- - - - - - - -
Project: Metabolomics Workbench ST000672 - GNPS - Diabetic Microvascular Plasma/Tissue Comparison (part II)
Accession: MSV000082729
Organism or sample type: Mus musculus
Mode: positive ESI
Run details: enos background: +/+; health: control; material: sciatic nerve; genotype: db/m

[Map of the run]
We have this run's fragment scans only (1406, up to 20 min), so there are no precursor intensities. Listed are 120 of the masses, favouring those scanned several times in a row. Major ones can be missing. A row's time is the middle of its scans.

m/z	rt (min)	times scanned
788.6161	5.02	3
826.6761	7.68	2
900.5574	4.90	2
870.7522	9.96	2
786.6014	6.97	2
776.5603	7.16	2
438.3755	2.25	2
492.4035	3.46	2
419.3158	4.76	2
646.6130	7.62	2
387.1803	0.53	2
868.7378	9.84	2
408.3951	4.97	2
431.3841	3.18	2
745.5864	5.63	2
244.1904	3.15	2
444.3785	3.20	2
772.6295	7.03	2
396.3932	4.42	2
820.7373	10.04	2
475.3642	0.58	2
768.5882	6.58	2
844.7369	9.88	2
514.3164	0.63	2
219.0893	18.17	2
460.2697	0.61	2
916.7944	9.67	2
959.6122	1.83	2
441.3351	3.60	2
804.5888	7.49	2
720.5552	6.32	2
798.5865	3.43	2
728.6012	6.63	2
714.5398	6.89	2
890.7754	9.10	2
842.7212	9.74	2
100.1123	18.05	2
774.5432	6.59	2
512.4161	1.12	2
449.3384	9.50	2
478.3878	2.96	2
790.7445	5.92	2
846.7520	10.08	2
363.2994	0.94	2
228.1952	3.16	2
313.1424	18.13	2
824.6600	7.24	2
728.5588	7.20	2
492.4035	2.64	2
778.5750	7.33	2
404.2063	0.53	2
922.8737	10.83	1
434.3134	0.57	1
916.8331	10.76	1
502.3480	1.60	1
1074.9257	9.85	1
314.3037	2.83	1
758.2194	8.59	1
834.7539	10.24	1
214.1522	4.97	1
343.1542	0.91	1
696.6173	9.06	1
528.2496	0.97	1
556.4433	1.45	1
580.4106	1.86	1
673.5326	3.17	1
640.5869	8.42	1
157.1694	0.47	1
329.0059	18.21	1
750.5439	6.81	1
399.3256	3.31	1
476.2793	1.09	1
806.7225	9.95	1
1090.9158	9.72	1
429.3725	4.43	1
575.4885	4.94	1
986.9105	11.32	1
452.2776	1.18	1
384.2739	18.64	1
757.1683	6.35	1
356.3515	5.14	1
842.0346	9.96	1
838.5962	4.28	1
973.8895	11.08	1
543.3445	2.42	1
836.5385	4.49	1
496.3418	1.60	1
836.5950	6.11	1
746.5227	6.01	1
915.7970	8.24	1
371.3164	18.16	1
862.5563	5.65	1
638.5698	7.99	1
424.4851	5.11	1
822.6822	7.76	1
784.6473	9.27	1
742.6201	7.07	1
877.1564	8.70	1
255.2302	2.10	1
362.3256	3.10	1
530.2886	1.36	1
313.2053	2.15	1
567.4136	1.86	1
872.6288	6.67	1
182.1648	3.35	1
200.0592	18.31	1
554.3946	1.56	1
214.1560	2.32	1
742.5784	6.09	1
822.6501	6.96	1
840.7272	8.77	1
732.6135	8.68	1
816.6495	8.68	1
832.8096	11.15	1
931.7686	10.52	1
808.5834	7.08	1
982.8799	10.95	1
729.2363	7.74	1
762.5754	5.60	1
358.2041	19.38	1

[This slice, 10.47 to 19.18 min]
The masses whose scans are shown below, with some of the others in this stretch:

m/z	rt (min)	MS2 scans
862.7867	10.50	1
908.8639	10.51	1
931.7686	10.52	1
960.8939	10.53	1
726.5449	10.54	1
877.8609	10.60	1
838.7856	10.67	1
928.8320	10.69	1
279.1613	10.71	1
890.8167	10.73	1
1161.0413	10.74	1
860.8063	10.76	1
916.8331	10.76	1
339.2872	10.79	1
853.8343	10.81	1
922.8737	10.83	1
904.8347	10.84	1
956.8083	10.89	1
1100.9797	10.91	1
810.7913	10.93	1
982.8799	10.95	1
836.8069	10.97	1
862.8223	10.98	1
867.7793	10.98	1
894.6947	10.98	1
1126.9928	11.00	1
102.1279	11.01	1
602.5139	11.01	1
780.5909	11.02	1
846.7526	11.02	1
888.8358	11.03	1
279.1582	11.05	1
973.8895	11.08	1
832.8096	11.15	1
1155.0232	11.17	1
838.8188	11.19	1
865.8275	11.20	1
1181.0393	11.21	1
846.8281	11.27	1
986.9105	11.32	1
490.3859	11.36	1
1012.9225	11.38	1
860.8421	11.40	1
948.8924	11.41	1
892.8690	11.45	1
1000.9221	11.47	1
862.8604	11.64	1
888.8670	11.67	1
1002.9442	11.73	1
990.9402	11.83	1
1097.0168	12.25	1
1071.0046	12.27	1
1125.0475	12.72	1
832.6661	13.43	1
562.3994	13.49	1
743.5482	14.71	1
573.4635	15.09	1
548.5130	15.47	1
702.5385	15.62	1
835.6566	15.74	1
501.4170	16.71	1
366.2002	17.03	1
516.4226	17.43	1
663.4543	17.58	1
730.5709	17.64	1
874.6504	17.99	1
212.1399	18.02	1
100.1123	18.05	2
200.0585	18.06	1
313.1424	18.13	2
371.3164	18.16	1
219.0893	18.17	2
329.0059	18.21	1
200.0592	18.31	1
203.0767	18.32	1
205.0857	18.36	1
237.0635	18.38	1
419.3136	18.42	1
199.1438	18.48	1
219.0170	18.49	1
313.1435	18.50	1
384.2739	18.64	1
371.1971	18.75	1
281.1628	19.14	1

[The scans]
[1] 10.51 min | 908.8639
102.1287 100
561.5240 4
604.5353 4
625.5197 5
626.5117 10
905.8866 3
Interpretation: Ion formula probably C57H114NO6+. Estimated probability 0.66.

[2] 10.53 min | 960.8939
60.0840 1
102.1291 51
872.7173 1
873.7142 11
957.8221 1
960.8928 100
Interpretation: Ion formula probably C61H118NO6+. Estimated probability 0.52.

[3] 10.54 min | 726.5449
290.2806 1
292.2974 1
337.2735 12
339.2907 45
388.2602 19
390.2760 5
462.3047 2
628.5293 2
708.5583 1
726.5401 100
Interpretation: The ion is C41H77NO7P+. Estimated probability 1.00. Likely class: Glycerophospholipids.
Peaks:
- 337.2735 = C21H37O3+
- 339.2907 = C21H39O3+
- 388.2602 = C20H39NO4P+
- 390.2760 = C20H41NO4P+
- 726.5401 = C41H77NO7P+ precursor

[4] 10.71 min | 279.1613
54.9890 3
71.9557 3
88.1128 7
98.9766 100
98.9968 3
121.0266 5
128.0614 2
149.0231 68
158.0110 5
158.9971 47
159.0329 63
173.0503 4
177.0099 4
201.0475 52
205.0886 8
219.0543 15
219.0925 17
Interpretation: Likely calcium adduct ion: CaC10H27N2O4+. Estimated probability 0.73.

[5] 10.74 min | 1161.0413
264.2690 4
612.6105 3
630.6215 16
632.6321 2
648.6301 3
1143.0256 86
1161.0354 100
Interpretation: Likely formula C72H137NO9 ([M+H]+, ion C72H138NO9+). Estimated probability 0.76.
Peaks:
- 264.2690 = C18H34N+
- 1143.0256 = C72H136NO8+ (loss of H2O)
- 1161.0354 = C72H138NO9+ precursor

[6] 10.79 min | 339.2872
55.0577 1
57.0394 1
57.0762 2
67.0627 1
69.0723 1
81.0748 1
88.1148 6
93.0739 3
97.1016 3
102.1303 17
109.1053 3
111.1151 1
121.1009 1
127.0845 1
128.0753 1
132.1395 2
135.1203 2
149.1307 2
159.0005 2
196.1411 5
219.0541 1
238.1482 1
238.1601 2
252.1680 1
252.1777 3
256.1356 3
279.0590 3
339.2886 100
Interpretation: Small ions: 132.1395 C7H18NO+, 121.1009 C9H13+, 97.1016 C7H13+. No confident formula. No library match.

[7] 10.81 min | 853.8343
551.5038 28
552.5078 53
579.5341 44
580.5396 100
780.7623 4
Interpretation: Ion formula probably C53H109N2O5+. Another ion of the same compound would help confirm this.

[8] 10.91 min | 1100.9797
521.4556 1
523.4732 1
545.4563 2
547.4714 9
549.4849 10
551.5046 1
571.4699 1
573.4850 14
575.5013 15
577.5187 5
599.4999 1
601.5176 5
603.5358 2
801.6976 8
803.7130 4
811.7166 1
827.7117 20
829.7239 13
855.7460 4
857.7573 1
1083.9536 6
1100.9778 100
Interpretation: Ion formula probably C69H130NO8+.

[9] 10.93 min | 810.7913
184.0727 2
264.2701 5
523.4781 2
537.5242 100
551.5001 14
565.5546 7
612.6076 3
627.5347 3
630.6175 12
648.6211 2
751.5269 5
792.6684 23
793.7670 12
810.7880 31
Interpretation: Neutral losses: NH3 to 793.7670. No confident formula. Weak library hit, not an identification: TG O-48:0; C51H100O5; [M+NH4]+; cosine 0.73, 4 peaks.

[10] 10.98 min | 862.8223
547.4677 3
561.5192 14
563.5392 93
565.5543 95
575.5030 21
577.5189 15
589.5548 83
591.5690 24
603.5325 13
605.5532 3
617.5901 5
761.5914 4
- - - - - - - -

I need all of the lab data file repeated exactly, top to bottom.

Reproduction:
Project: Metabolomics Workbench ST000672 - GNPS - Diabetic Microvascular Plasma/Tissue Comparison (part II)
Accession: MSV000082729
Organism or sample type: Mus musculus
Mode: positive ESI
Run details: enos background: +/+; health: control; material: sciatic nerve; genotype: db/m

[Map of the run]
We have this run's fragment scans only (1406, up to 20 min), so there are no precursor intensities. Listed are 120 of the masses, favouring those scanned several times in a row. Major ones can be missing. A row's time is the middle of its scans.

m/z	rt (min)	times scanned
788.6161	5.02	3
826.6761	7.68	2
900.5574	4.90	2
870.7522	9.96	2
786.6014	6.97	2
776.5603	7.16	2
438.3755	2.25	2
492.4035	3.46	2
419.3158	4.76	2
646.6130	7.62	2
387.1803	0.53	2
868.7378	9.84	2
408.3951	4.97	2
431.3841	3.18	2
745.5864	5.63	2
244.1904	3.15	2
444.3785	3.20	2
772.6295	7.03	2
396.3932	4.42	2
820.7373	10.04	2
475.3642	0.58	2
768.5882	6.58	2
844.7369	9.88	2
514.3164	0.63	2
219.0893	18.17	2
460.2697	0.61	2
916.7944	9.67	2
959.6122	1.83	2
441.3351	3.60	2
804.5888	7.49	2
720.5552	6.32	2
798.5865	3.43	2
728.6012	6.63	2
714.5398	6.89	2
890.7754	9.10	2
842.7212	9.74	2
100.1123	18.05	2
774.5432	6.59	2
512.4161	1.12	2
449.3384	9.50	2
478.3878	2.96	2
790.7445	5.92	2
846.7520	10.08	2
363.2994	0.94	2
228.1952	3.16	2
313.1424	18.13	2
824.6600	7.24	2
728.5588	7.20	2
492.4035	2.64	2
778.5750	7.33	2
404.2063	0.53	2
922.8737	10.83	1
434.3134	0.57	1
916.8331	10.76	1
502.3480	1.60	1
1074.9257	9.85	1
314.3037	2.83	1
758.2194	8.59	1
834.7539	10.24	1
214.1522	4.97	1
343.1542	0.91	1
696.6173	9.06	1
528.2496	0.97	1
556.4433	1.45	1
580.4106	1.86	1
673.5326	3.17	1
640.5869	8.42	1
157.1694	0.47	1
329.0059	18.21	1
750.5439	6.81	1
399.3256	3.31	1
476.2793	1.09	1
806.7225	9.95	1
1090.9158	9.72	1
429.3725	4.43	1
575.4885	4.94	1
986.9105	11.32	1
452.2776	1.18	1
384.2739	18.64	1
757.1683	6.35	1
356.3515	5.14	1
842.0346	9.96	1
838.5962	4.28	1
973.8895	11.08	1
543.3445	2.42	1
836.5385	4.49	1
496.3418	1.60	1
836.5950	6.11	1
746.5227	6.01	1
915.7970	8.24	1
371.3164	18.16	1
862.5563	5.65	1
638.5698	7.99	1
424.4851	5.11	1
822.6822	7.76	1
784.6473	9.27	1
742.6201	7.07	1
877.1564	8.70	1
255.2302	2.10	1
362.3256	3.10	1
530.2886	1.36	1
313.2053	2.15	1
567.4136	1.86	1
872.6288	6.67	1
182.1648	3.35	1
200.0592	18.31	1
554.3946	1.56	1
214.1560	2.32	1
742.5784	6.09	1
822.6501	6.96	1
840.7272	8.77	1
732.6135	8.68	1
816.6495	8.68	1
832.8096	11.15	1
931.7686	10.52	1
808.5834	7.08	1
982.8799	10.95	1
729.2363	7.74	1
762.5754	5.60	1
358.2041	19.38	1

[This slice, 10.47 to 19.18 min]
The masses whose scans are shown below, with some of the others in this stretch:

m/z	rt (min)	MS2 scans
862.7867	10.50	1
908.8639	10.51	1
931.7686	10.52	1
960.8939	10.53	1
726.5449	10.54	1
877.8609	10.60	1
838.7856	10.67	1
928.8320	10.69	1
279.1613	10.71	1
890.8167	10.73	1
1161.0413	10.74	1
860.8063	10.76	1
916.8331	10.76	1
339.2872	10.79	1
853.8343	10.81	1
922.8737	10.83	1
904.8347	10.84	1
956.8083	10.89	1
1100.9797	10.91	1
810.7913	10.93	1
982.8799	10.95	1
836.8069	10.97	1
862.8223	10.98	1
867.7793	10.98	1
894.6947	10.98	1
1126.9928	11.00	1
102.1279	11.01	1
602.5139	11.01	1
780.5909	11.02	1
846.7526	11.02	1
888.8358	11.03	1
279.1582	11.05	1
973.8895	11.08	1
832.8096	11.15	1
1155.0232	11.17	1
838.8188	11.19	1
865.8275	11.20	1
1181.0393	11.21	1
846.8281	11.27	1
986.9105	11.32	1
490.3859	11.36	1
1012.9225	11.38	1
860.8421	11.40	1
948.8924	11.41	1
892.8690	11.45	1
1000.9221	11.47	1
862.8604	11.64	1
888.8670	11.67	1
1002.9442	11.73	1
990.9402	11.83	1
1097.0168	12.25	1
1071.0046	12.27	1
1125.0475	12.72	1
832.6661	13.43	1
562.3994	13.49	1
743.5482	14.71	1
573.4635	15.09	1
548.5130	15.47	1
702.5385	15.62	1
835.6566	15.74	1
501.4170	16.71	1
366.2002	17.03	1
516.4226	17.43	1
663.4543	17.58	1
730.5709	17.64	1
874.6504	17.99	1
212.1399	18.02	1
100.1123	18.05	2
200.0585	18.06	1
313.1424	18.13	2
371.3164	18.16	1
219.0893	18.17	2
329.0059	18.21	1
200.0592	18.31	1
203.0767	18.32	1
205.0857	18.36	1
237.0635	18.38	1
419.3136	18.42	1
199.1438	18.48	1
219.0170	18.49	1
313.1435	18.50	1
384.2739	18.64	1
371.1971	18.75	1
281.1628	19.14	1

[The scans]
[1] 10.51 min | 908.8639
102.1287 100
561.5240 4
604.5353 4
625.5197 5
626.5117 10
905.8866 3
Interpretation: Ion formula probably C57H114NO6+. Estimated probability 0.66.

[2] 10.53 min | 960.8939
60.0840 1
102.1291 51
872.7173 1
873.7142 11
957.8221 1
960.8928 100
Interpretation: Ion formula probably C61H118NO6+. Estimated probability 0.52.

[3] 10.54 min | 726.5449
290.2806 1
292.2974 1
337.2735 12
339.2907 45
388.2602 19
390.2760 5
462.3047 2
628.5293 2
708.5583 1
726.5401 100
Interpretation: The ion is C41H77NO7P+. Estimated probability 1.00. Likely class: Glycerophospholipids.
Peaks:
- 337.2735 = C21H37O3+
- 339.2907 = C21H39O3+
- 388.2602 = C20H39NO4P+
- 390.2760 = C20H41NO4P+
- 726.5401 = C41H77NO7P+ precursor

[4] 10.71 min | 279.1613
54.9890 3
71.9557 3
88.1128 7
98.9766 100
98.9968 3
121.0266 5
128.0614 2
149.0231 68
158.0110 5
158.9971 47
159.0329 63
173.0503 4
177.0099 4
201.0475 52
205.0886 8
219.0543 15
219.0925 17
Interpretation: Likely calcium adduct ion: CaC10H27N2O4+. Estimated probability 0.73.

[5] 10.74 min | 1161.0413
264.2690 4
612.6105 3
630.6215 16
632.6321 2
648.6301 3
1143.0256 86
1161.0354 100
Interpretation: Likely formula C72H137NO9 ([M+H]+, ion C72H138NO9+). Estimated probability 0.76.
Peaks:
- 264.2690 = C18H34N+
- 1143.0256 = C72H136NO8+ (loss of H2O)
- 1161.0354 = C72H138NO9+ precursor

[6] 10.79 min | 339.2872
55.0577 1
57.0394 1
57.0762 2
67.0627 1
69.0723 1
81.0748 1
88.1148 6
93.0739 3
97.1016 3
102.1303 17
109.1053 3
111.1151 1
121.1009 1
127.0845 1
128.0753 1
132.1395 2
135.1203 2
149.1307 2
159.0005 2
196.1411 5
219.0541 1
238.1482 1
238.1601 2
252.1680 1
252.1777 3
256.1356 3
279.0590 3
339.2886 100
Interpretation: Small ions: 132.1395 C7H18NO+, 121.1009 C9H13+, 97.1016 C7H13+. No confident formula. No library match.

[7] 10.81 min | 853.8343
551.5038 28
552.5078 53
579.5341 44
580.5396 100
780.7623 4
Interpretation: Ion formula probably C53H109N2O5+. Another ion of the same compound would help confirm this.

[8] 10.91 min | 1100.9797
521.4556 1
523.4732 1
545.4563 2
547.4714 9
549.4849 10
551.5046 1
571.4699 1
573.4850 14
575.5013 15
577.5187 5
599.4999 1
601.5176 5
603.5358 2
801.6976 8
803.7130 4
811.7166 1
827.7117 20
829.7239 13
855.7460 4
857.7573 1
1083.9536 6
1100.9778 100
Interpretation: Ion formula probably C69H130NO8+.

[9] 10.93 min | 810.7913
184.0727 2
264.2701 5
523.4781 2
537.5242 100
551.5001 14
565.5546 7
612.6076 3
627.5347 3
630.6175 12
648.6211 2
751.5269 5
792.6684 23
793.7670 12
810.7880 31
Interpretation: Neutral losses: NH3 to 793.7670. No confident formula. Weak library hit, not an identification: TG O-48:0; C51H100O5; [M+NH4]+; cosine 0.73, 4 peaks.

[10] 10.98 min | 862.8223
547.4677 3
561.5192 14
563.5392 93
565.5543 95
575.5030 21
577.5189 15
589.5548 83
591.5690 24
603.5325 13
605.5532 3
617.5901 5
761.5914 4